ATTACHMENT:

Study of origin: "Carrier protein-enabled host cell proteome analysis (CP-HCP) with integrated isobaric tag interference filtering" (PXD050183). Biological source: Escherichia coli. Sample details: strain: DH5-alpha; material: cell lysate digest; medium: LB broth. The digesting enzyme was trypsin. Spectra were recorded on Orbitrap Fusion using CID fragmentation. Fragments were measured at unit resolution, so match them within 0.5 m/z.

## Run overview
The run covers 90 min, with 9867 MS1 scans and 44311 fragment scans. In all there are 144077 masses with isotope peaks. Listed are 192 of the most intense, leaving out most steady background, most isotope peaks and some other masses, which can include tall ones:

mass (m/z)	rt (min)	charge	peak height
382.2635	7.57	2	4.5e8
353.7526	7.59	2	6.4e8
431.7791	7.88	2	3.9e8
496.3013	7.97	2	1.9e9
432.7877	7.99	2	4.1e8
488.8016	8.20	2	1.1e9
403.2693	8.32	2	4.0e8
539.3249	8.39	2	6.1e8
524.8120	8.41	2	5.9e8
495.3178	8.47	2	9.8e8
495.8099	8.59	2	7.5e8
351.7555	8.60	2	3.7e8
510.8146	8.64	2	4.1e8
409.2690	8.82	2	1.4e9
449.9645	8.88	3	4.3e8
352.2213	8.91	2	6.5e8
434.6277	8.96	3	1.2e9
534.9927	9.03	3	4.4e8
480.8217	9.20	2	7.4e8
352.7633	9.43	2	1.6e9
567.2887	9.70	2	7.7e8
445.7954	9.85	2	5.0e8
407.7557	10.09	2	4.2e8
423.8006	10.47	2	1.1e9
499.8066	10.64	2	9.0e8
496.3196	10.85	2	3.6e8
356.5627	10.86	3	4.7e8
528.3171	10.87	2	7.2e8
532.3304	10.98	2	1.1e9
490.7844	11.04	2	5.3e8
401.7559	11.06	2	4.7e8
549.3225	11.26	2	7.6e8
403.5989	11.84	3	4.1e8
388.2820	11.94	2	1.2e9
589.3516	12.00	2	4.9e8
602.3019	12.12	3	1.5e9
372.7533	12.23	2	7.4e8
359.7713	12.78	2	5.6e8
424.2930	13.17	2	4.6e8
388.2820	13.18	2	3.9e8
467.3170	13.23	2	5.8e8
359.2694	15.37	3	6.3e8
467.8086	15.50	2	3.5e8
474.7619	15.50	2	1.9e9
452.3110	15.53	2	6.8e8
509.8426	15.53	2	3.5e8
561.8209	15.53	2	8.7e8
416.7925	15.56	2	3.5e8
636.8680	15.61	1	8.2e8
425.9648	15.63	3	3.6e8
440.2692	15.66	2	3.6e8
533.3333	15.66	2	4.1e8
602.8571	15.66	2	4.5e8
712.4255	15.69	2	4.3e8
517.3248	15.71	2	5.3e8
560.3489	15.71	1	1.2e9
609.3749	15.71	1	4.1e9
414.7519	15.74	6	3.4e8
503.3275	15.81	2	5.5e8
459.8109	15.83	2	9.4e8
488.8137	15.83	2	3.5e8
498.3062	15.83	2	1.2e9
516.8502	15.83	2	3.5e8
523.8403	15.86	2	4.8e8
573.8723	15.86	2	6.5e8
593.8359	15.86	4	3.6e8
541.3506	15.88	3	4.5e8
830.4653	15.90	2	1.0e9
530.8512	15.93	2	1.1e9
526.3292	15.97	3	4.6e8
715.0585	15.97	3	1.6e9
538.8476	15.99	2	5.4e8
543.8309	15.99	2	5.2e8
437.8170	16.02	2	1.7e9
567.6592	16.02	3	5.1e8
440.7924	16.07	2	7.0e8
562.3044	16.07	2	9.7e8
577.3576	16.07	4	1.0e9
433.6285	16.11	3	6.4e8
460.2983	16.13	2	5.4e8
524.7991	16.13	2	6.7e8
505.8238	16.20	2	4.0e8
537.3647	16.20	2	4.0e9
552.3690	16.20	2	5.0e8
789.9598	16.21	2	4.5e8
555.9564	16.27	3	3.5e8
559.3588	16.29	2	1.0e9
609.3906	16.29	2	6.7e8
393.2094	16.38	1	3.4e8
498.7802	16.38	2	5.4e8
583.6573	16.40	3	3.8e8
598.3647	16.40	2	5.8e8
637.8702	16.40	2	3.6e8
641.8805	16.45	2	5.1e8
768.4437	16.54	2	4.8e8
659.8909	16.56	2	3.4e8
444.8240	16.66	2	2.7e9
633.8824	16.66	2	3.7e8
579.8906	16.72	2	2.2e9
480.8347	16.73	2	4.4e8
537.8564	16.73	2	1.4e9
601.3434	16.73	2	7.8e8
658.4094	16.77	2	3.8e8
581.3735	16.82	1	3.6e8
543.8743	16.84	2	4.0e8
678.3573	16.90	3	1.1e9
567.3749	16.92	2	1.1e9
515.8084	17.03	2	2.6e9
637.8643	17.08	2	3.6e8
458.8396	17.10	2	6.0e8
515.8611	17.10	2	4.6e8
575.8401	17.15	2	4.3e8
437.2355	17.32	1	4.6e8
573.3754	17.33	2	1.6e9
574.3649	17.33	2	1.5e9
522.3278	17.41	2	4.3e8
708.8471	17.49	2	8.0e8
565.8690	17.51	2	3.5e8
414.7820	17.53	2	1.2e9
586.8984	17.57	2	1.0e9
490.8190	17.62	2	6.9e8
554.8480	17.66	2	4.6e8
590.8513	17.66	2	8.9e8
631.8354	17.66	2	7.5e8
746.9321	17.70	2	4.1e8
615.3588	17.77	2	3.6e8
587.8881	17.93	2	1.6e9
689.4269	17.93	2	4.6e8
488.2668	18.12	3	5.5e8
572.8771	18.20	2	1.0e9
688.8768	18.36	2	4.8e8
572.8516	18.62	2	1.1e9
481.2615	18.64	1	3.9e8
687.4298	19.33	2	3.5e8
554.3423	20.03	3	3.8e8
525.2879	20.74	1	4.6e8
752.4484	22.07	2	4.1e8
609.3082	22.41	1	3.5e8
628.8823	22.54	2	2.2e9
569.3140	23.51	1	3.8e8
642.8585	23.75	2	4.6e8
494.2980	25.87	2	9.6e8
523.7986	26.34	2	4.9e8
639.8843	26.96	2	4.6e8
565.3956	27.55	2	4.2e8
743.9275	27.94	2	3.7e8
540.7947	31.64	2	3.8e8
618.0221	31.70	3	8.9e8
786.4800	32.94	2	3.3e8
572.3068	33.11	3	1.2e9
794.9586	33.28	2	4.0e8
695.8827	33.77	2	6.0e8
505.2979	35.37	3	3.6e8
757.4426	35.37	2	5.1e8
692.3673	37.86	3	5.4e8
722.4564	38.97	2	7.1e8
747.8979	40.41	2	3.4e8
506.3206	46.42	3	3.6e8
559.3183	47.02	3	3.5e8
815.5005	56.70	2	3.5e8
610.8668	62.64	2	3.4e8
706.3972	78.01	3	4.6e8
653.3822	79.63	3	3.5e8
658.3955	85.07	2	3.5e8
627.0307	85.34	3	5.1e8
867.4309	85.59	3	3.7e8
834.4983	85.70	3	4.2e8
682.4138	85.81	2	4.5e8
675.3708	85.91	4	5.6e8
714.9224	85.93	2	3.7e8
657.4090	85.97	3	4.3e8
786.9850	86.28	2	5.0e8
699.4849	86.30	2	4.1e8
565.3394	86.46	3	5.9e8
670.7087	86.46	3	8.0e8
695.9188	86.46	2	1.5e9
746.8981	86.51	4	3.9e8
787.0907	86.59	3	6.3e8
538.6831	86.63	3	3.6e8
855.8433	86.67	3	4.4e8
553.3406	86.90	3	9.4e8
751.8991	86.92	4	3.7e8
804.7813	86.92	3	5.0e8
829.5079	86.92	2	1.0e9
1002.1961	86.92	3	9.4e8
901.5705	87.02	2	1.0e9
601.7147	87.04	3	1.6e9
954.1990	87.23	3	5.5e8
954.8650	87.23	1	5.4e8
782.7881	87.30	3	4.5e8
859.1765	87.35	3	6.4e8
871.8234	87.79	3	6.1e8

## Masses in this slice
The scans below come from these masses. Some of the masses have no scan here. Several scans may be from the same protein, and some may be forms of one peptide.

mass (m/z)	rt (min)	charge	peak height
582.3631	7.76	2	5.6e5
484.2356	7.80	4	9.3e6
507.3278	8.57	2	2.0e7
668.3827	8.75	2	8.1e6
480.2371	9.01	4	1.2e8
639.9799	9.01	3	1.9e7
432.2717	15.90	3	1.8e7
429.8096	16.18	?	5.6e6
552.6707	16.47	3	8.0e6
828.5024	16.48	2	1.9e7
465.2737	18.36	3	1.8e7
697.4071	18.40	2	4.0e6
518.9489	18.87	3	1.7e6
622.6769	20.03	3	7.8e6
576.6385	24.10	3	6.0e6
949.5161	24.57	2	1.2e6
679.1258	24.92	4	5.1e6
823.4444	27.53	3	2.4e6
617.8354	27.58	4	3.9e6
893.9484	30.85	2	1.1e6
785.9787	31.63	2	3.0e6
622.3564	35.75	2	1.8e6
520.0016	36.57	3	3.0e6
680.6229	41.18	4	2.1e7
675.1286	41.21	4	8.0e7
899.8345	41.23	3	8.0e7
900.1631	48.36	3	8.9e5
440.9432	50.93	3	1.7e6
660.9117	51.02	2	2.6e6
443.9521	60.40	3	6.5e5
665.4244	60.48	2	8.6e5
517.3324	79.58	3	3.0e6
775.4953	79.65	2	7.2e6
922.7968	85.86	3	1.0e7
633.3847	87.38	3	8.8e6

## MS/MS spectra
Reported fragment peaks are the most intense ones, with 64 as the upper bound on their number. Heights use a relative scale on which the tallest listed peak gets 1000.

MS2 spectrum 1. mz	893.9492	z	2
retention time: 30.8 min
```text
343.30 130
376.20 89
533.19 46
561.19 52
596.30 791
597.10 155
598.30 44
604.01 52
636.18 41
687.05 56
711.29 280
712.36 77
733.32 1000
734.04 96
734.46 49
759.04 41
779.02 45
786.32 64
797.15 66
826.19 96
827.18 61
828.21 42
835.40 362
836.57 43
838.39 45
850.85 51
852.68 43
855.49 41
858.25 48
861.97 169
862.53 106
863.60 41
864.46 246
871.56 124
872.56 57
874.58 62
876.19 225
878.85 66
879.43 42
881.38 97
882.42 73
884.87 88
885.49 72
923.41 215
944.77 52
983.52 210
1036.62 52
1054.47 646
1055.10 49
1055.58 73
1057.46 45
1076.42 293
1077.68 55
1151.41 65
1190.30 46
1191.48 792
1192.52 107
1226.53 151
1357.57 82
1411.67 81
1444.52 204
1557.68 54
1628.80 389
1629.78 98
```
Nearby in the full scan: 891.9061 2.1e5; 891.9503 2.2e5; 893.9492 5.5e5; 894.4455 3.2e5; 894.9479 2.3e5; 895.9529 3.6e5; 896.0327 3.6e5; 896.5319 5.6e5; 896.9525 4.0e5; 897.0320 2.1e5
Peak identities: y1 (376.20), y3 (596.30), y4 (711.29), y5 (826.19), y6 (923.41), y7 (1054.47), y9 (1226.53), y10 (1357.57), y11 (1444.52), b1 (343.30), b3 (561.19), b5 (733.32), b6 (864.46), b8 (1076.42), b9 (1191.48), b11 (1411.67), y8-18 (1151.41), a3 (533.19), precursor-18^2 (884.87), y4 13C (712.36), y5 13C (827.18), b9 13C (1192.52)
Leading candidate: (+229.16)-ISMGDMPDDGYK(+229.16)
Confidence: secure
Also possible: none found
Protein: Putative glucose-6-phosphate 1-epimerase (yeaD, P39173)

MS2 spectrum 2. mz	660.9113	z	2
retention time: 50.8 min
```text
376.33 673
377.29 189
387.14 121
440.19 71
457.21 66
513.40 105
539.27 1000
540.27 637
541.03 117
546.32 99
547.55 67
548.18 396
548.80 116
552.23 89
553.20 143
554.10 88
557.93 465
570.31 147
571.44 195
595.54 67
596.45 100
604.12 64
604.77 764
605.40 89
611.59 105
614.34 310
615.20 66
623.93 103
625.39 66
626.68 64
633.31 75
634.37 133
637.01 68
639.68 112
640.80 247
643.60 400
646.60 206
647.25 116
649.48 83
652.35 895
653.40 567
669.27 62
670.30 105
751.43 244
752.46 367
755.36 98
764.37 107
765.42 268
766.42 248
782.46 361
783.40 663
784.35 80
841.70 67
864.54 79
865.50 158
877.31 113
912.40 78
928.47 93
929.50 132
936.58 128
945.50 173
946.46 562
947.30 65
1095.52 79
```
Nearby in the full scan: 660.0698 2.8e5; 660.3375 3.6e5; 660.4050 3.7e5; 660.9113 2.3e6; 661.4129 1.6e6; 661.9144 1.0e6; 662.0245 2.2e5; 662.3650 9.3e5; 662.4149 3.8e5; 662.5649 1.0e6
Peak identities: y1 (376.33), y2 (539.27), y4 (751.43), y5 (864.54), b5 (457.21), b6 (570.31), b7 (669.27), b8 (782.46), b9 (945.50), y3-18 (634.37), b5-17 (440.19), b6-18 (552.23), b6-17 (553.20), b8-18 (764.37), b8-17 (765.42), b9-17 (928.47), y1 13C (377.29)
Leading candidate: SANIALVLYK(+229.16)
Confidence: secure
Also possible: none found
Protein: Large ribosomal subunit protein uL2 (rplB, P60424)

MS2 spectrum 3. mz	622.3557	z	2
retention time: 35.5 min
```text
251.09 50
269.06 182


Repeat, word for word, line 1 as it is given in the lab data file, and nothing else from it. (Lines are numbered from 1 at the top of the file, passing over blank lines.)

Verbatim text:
Study of origin: "Carrier protein-enabled host cell proteome analysis (CP-HCP) with integrated isobaric tag interference filtering" (PXD050183). Biological source: Escherichia coli. Sample details: strain: DH5-alpha; material: cell lysate digest; medium: LB broth. The digesting enzyme was trypsin. Spectra were recorded on Orbitrap Fusion using CID fragmentation. Fragments were measured at unit resolution, so match them within 0.5 m/z.